Transplant Referral and Waitlisting After 2014 Allocation Policy Change

By Victoria Socha - March 27, 2023

Currently in the United States there are more than 500,000 patients with kidney failure on dialysis. The preferred treatment for kidney failure is kidney transplantation. Compared with dialysis, transplantation is associated with longer survival, better quality of life, and fewer hospitalizations. There are national policy directives for dialysis facilities designed to maximize access to transplantation and incentivize waitlisting. However, according to Rachel E. Patzer, PhD, MPH, and colleagues, only ~18.5% of patients with kidney failure are on the transplant waitlist. Further, there is significant variation in access to the waitlist and subsequent transplant.

In December 2014, the United Network for Organ Sharing (UNOS) Organ Procurement and Transplantation Network (OPTN) implemented a policy that has had substantial impact on the way kidneys are allocated. Improvement in transplantation access equity was a major goal of the new kidney allocation system (KAS). The primary determinant of priority for organ allocation is allocation time. The new system changed the start of the allocation time from the date of waitlisting to the date of dialysis initiation (with the exception for pre-emptively waitlisted patients).

Since the implementation of KAS, waitlisting has declined. It is unknown whether the decline was due to a decline in referrals for transplant or changes in practice by transplant centers. Dr. Patzer et al conducted a cohort study designed to examine the impact of the 2014 KAS policy change on referral and evaluation for transplantation in a population of both incident and prevalent patients. Results were reported in the American Journal of Kidney Diseases [2022;80(6):707-717].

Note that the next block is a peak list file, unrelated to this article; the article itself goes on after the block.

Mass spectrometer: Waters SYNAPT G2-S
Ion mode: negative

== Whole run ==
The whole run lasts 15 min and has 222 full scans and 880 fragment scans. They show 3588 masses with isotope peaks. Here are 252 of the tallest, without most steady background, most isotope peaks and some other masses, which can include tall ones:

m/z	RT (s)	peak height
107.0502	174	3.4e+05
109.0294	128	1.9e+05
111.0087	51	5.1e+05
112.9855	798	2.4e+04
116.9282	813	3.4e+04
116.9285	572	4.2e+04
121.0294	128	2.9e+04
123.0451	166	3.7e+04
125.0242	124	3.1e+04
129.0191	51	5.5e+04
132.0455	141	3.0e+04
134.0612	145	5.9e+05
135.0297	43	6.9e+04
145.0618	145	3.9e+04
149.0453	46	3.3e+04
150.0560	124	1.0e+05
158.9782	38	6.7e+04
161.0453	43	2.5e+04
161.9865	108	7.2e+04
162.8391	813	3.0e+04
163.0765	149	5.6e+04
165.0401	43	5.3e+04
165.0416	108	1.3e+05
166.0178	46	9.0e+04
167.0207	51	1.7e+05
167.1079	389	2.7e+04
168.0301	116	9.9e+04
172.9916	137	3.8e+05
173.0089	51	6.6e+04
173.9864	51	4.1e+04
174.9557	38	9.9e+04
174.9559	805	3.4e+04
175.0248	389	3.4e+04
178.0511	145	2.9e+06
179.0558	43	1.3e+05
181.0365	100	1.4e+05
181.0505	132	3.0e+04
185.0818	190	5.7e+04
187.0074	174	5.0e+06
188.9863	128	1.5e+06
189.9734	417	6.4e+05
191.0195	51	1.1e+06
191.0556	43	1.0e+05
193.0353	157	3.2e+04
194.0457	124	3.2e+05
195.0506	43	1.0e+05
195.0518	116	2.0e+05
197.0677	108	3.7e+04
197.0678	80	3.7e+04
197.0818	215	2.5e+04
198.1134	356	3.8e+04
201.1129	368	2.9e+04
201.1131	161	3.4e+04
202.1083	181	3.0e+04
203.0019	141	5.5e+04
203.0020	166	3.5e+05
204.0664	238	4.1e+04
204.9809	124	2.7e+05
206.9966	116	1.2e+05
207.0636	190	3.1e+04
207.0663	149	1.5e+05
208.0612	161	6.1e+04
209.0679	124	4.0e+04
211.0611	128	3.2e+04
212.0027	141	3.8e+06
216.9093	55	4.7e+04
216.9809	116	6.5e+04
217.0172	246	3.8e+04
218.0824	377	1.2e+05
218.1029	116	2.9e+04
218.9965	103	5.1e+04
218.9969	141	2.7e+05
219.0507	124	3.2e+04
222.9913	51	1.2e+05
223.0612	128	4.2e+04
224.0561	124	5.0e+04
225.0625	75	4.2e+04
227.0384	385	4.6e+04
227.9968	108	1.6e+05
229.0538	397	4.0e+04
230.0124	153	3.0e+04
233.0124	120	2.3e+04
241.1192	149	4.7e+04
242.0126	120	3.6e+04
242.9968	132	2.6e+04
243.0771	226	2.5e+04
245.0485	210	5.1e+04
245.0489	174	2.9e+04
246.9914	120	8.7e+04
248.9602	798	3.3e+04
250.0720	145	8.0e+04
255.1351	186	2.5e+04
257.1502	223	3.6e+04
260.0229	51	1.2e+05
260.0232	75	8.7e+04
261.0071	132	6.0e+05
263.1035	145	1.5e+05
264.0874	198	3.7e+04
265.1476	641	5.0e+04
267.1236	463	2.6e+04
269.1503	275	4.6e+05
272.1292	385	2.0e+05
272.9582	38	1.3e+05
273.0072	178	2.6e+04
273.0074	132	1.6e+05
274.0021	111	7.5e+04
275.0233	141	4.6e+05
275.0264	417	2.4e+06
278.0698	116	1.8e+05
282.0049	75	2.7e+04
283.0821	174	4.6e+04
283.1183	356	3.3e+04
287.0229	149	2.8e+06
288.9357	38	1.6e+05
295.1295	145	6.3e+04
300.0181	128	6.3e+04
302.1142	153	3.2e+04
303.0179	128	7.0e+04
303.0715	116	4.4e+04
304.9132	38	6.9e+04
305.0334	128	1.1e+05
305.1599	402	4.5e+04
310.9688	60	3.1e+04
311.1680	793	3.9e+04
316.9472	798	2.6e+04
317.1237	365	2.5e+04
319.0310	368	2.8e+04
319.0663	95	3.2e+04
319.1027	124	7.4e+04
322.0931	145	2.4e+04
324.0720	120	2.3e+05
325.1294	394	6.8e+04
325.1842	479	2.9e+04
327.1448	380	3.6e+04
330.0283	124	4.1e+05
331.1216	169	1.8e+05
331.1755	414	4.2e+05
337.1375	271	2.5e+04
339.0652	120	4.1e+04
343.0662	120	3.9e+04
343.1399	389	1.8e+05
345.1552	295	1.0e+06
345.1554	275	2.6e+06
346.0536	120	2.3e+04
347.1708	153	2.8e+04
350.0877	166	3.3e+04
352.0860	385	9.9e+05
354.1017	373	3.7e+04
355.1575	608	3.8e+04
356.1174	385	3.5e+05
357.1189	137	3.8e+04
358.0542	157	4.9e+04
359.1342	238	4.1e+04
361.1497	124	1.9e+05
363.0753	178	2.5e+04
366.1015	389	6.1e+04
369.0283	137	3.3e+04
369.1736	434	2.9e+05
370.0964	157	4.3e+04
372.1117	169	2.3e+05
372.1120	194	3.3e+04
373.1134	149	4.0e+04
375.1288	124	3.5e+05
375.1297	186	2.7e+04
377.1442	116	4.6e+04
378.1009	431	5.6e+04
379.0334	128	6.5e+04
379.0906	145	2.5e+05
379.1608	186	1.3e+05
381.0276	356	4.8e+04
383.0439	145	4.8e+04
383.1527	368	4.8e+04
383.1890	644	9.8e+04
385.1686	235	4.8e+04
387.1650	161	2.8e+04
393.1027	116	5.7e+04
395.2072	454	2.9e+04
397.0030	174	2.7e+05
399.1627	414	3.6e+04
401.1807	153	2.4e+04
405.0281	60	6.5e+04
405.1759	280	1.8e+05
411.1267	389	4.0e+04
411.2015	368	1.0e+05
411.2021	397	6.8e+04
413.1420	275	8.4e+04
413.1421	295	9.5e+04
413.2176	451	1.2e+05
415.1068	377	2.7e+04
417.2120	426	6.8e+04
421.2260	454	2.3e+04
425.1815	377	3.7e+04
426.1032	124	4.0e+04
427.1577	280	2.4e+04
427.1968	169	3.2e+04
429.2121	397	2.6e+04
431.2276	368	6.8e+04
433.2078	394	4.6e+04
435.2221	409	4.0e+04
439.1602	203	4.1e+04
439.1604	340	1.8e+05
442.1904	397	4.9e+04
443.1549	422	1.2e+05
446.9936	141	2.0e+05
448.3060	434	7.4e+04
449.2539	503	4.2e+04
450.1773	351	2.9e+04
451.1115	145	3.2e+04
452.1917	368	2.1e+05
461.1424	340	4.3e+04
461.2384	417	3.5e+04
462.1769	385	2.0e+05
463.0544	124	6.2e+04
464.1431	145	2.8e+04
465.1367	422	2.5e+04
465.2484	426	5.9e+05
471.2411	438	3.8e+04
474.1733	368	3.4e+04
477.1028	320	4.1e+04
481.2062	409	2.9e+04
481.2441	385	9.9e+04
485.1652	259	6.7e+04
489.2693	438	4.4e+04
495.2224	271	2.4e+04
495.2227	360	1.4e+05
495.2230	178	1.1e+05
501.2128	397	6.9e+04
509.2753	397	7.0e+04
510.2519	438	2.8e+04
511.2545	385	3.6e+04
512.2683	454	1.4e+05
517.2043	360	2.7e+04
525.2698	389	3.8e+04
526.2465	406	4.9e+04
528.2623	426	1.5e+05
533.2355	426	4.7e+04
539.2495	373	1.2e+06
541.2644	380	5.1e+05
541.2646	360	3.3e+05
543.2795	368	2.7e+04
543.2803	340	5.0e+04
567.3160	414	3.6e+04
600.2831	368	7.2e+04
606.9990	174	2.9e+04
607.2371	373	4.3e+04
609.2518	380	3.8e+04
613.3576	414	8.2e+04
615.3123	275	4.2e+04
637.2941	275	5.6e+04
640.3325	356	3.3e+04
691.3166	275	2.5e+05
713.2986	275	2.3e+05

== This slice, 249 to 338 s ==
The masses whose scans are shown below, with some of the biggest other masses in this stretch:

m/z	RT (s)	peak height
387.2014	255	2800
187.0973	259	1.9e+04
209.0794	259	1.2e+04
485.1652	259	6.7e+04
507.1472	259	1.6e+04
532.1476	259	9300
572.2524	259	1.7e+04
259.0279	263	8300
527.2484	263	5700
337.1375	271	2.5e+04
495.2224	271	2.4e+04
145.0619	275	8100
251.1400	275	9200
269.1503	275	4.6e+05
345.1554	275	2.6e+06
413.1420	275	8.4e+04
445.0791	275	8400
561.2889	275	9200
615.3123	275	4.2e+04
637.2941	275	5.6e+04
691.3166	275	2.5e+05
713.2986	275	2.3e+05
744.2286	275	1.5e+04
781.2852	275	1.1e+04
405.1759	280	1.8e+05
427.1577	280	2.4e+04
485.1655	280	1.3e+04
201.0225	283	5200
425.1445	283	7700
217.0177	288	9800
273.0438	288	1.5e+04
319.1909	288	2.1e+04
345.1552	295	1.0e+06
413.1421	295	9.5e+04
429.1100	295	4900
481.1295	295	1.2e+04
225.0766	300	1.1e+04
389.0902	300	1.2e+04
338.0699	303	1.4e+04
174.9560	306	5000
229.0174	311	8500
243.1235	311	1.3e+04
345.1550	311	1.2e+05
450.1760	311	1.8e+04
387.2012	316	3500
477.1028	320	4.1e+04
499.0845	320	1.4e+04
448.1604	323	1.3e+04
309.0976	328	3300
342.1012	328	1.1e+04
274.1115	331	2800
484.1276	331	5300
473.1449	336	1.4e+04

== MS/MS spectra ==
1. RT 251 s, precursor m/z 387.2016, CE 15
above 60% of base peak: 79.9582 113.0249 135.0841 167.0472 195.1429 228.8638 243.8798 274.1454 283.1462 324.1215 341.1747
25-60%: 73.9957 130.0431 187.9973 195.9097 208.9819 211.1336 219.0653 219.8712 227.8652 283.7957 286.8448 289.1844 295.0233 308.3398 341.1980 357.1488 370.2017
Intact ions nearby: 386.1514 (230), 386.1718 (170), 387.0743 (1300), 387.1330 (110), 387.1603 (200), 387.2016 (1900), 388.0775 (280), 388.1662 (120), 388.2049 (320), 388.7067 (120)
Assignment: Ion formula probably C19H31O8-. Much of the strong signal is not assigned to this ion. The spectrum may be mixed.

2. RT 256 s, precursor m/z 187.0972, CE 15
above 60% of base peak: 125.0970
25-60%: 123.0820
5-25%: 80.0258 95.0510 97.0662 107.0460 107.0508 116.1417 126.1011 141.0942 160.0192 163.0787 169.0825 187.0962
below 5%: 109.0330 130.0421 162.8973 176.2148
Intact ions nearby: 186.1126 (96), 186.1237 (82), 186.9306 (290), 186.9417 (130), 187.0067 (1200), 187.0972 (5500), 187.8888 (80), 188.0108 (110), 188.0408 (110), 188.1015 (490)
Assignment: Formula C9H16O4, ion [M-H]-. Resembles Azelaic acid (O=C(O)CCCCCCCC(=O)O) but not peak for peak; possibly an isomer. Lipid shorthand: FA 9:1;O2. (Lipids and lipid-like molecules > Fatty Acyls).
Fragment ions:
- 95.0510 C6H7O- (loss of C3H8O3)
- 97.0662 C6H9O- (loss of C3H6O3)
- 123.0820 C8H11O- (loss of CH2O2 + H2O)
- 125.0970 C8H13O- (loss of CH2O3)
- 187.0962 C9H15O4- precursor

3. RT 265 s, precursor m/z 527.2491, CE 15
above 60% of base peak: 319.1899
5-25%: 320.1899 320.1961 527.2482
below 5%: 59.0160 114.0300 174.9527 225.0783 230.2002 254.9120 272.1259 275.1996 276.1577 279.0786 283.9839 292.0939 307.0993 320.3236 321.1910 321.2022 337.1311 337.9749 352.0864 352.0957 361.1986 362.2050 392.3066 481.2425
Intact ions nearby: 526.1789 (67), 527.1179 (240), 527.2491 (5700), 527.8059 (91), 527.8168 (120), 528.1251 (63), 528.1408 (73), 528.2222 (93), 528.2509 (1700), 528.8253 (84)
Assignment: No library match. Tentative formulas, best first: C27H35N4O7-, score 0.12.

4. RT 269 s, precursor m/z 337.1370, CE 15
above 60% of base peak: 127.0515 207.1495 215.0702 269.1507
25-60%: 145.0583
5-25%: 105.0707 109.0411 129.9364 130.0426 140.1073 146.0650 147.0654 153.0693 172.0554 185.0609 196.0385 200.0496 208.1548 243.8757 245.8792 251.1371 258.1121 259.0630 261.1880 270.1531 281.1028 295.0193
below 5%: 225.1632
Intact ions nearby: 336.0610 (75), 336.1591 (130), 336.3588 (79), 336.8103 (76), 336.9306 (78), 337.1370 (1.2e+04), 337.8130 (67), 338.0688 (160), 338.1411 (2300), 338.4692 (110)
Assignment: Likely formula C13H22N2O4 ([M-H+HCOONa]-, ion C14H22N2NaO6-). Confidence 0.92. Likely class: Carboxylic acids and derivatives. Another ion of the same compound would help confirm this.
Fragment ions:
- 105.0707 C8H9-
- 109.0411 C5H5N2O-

The researchers utilized data from a unique dataset encompassing Georgia (GA), North Carolina (NC), and South Carolina (SC). Data were obtained from the US Renal Data System database and then linked with the Early Transplant Access database. All new patients who initiated maintenance dialysis between January 1, 2012, and December 31, 2016, in GA, NC, or SC dialysis facilities were included. Follow-up continued through December 2017.

Exclusion criteria were preemptive transplantation (n=4167), <18 or >80 years of age (n=3553), or preemptively waitlisted (n=1672). The final study cohort included 37,676 patients following exclusion of those referred prior to kidney failure. The primary outcome variable was referral for kidney transplantation from a tristate dialysis facility to a tristate transplant center. Secondary outcomes included start of the transplant evaluation (at any of the nine transplant centers), and overall waitlisting (active, inactive, and missing active listing events) and active waitlisting (defined as UNOS listing status 1) among those who started the transplant evaluation.

The study compared demographic, clinical, and socioeconomic characteristics between incident patients before and after KAS. Compared with pre-KAS patients, post-KAS patients were slightly more likely to be non-Hispanic White, diabetic, informed of kidney transplantation, have a body  mass index (BMI) of >35 kg/m2, and have diabetes as the primary cause of kidney failure. However, the differences were minimal between the two groups.

During the study period, 43.4% of patients were referred to transplantation. Of those, 52.4% started the evaluation process and 35.2% were waitlisted. There were minimal differences in sociodemographic and clinical characteristics in the proportions of patients who had each outcome prior to versus following KAS. For example, among referred patients, a slightly higher proportion were >70 years of age in the post-KAS period versus the pre-KAS period (11.46% vs 10.25%), had a BMI of >35 kg/m2 (27.04% vs 25.74%), and had comorbidities (eg, congestive heart failure, 23.00% vs 21.08%). After KAS, waitlisting declined or remained the same in these subgroups.